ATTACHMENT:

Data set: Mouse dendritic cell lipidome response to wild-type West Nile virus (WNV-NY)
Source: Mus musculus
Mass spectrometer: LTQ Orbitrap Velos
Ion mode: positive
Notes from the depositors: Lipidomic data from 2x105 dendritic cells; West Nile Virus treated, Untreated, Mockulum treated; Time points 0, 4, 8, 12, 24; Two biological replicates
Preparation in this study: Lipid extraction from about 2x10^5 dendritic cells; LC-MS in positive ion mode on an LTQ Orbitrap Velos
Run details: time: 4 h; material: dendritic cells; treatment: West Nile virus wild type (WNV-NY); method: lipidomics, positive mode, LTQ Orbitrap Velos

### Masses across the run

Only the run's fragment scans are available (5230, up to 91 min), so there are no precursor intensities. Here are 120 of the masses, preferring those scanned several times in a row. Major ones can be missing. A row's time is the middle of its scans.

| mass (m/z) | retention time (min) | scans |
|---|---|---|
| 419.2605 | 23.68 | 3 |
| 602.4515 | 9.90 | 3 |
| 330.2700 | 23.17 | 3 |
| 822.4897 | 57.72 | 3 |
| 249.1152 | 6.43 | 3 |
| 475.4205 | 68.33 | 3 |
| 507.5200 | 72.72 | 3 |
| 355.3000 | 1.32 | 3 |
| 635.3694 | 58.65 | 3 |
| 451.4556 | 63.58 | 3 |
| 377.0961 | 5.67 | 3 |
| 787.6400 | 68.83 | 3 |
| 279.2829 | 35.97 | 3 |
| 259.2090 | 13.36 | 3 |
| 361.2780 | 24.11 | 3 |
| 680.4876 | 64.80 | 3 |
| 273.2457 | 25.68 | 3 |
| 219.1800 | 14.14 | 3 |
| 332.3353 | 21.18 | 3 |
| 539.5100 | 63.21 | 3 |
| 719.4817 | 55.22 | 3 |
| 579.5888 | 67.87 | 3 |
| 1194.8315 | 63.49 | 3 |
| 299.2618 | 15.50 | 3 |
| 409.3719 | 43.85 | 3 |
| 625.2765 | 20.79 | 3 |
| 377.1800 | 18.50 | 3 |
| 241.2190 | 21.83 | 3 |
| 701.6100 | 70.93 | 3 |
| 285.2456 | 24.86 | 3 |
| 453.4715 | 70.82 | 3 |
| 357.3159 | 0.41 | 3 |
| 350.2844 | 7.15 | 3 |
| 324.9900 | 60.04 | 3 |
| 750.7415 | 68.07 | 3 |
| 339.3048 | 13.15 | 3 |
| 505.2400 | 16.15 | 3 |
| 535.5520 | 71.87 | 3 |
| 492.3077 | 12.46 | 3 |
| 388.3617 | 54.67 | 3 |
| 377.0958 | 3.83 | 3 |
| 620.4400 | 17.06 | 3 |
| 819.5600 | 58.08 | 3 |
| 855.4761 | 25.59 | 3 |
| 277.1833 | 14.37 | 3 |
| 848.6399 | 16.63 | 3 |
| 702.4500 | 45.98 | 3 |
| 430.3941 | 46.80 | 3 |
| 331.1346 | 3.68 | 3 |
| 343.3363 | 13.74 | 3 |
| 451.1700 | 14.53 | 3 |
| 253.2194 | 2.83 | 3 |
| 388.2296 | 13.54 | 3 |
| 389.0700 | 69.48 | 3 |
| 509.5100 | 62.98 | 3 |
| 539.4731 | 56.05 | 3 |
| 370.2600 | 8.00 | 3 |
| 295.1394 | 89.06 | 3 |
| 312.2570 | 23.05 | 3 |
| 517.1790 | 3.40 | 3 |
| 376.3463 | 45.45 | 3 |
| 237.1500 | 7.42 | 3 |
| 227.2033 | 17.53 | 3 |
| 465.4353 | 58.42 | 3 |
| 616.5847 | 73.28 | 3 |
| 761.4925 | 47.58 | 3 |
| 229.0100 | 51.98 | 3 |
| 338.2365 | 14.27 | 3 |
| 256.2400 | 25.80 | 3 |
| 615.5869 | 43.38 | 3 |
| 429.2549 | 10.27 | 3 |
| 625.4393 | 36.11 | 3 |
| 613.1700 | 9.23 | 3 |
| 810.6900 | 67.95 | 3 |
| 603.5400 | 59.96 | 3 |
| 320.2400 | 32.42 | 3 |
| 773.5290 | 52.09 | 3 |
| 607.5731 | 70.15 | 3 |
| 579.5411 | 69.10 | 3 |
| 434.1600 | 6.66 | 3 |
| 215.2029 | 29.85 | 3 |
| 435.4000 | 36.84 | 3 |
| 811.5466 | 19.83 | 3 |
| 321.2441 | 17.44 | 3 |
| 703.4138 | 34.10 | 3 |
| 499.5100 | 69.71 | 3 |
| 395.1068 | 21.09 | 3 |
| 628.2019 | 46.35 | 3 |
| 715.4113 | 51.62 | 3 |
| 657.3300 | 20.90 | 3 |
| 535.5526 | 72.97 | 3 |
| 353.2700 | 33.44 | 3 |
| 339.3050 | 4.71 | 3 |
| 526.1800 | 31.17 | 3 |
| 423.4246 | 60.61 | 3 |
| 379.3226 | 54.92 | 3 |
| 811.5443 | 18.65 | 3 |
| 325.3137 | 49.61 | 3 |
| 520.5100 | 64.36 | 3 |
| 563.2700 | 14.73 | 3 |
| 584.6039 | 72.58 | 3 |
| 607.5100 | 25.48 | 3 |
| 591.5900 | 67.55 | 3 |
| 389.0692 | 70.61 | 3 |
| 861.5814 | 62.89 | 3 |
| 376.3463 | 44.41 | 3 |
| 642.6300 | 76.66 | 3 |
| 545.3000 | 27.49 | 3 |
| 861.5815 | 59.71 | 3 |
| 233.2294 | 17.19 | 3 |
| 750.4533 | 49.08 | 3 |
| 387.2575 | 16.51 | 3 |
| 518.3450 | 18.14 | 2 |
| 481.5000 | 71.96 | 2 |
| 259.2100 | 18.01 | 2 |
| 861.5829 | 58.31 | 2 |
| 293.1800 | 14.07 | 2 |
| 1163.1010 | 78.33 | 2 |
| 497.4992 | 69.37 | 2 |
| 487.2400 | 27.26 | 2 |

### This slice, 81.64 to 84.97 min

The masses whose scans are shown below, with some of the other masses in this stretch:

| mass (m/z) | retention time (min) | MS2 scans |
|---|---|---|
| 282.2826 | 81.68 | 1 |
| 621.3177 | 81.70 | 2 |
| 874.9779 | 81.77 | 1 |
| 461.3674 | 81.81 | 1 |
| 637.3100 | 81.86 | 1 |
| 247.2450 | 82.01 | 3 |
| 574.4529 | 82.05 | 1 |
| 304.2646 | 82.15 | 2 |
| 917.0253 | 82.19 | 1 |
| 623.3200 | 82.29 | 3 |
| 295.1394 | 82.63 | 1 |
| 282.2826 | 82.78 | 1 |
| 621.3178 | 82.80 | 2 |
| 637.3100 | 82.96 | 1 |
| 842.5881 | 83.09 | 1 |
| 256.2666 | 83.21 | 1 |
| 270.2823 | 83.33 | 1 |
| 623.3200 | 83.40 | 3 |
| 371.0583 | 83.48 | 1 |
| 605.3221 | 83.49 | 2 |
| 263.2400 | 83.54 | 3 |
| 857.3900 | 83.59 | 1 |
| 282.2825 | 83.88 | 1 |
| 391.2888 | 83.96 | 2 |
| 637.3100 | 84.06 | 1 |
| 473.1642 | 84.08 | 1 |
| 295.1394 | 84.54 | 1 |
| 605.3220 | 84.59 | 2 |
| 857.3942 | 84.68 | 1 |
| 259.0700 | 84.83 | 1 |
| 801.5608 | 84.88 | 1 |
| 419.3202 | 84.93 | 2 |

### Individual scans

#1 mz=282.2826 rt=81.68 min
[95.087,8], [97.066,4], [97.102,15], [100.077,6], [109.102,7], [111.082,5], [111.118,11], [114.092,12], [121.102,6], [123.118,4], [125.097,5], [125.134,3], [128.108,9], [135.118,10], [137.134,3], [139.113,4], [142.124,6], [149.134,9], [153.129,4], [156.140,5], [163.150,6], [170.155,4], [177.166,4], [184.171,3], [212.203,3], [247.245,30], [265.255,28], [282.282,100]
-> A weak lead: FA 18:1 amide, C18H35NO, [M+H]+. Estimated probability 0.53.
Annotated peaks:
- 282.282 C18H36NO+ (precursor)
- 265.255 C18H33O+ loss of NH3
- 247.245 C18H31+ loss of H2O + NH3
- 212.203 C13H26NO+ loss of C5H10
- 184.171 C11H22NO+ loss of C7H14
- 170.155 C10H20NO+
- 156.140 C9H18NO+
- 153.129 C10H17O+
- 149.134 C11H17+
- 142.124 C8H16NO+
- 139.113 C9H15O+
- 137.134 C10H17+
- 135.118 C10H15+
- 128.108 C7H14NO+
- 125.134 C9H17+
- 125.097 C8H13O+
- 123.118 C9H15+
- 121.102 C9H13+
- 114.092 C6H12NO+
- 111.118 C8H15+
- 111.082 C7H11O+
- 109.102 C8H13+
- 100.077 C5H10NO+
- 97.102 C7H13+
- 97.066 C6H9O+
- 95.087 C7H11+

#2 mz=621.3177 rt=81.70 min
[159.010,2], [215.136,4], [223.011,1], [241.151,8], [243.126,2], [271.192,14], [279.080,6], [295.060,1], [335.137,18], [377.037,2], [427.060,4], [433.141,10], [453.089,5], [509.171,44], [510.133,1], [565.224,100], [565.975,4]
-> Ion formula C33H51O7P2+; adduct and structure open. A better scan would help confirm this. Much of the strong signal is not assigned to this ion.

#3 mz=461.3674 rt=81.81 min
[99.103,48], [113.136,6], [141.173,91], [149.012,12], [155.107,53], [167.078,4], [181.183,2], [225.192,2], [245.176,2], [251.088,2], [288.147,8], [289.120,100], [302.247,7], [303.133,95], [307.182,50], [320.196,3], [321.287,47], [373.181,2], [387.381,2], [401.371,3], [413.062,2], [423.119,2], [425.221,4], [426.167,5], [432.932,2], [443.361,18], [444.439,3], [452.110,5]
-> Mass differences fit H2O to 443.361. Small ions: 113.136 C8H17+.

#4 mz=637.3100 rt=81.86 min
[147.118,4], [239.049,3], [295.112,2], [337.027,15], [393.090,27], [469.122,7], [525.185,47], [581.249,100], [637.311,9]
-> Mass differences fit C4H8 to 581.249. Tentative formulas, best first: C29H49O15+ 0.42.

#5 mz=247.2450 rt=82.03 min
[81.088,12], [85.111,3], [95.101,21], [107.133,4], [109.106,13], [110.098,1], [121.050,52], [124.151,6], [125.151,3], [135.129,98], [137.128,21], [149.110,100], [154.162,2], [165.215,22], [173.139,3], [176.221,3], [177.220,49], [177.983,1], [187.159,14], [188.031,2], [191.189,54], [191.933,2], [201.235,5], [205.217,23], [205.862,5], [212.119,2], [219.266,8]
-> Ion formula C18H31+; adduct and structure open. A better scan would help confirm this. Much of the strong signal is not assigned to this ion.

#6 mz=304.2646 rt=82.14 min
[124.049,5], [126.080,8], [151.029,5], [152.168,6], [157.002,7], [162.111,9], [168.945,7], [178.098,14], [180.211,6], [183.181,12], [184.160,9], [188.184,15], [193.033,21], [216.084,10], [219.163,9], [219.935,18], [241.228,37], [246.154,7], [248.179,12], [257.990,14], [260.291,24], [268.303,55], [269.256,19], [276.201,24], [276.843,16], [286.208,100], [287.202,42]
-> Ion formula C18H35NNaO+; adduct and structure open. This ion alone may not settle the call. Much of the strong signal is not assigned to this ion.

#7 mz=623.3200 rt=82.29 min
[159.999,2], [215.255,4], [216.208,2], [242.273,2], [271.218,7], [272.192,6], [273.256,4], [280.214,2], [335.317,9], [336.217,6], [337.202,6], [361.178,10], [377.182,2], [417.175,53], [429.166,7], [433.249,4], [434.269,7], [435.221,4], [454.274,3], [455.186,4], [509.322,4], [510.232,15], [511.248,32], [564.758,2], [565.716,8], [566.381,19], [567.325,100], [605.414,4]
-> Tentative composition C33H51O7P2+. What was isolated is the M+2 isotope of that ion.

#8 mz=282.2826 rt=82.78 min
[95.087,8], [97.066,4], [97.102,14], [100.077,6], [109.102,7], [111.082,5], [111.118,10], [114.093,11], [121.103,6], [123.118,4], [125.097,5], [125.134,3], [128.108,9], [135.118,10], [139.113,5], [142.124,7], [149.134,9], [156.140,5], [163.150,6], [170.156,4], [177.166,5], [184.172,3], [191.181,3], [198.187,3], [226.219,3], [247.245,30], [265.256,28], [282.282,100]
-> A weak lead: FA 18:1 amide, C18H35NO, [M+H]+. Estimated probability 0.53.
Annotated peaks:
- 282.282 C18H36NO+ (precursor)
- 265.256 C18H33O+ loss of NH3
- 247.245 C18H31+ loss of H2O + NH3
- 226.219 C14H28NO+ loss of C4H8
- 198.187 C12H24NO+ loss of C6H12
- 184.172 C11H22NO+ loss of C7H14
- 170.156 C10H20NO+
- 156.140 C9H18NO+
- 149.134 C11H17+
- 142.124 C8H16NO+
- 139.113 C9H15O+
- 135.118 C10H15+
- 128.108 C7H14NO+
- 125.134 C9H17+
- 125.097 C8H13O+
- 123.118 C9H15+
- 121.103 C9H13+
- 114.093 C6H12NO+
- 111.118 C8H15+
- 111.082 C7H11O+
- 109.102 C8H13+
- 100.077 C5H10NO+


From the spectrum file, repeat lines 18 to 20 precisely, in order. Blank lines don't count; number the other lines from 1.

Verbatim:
| 507.5200 | 72.72 | 3 |
| 355.3000 | 1.32 | 3 |
| 635.3694 | 58.65 | 3 |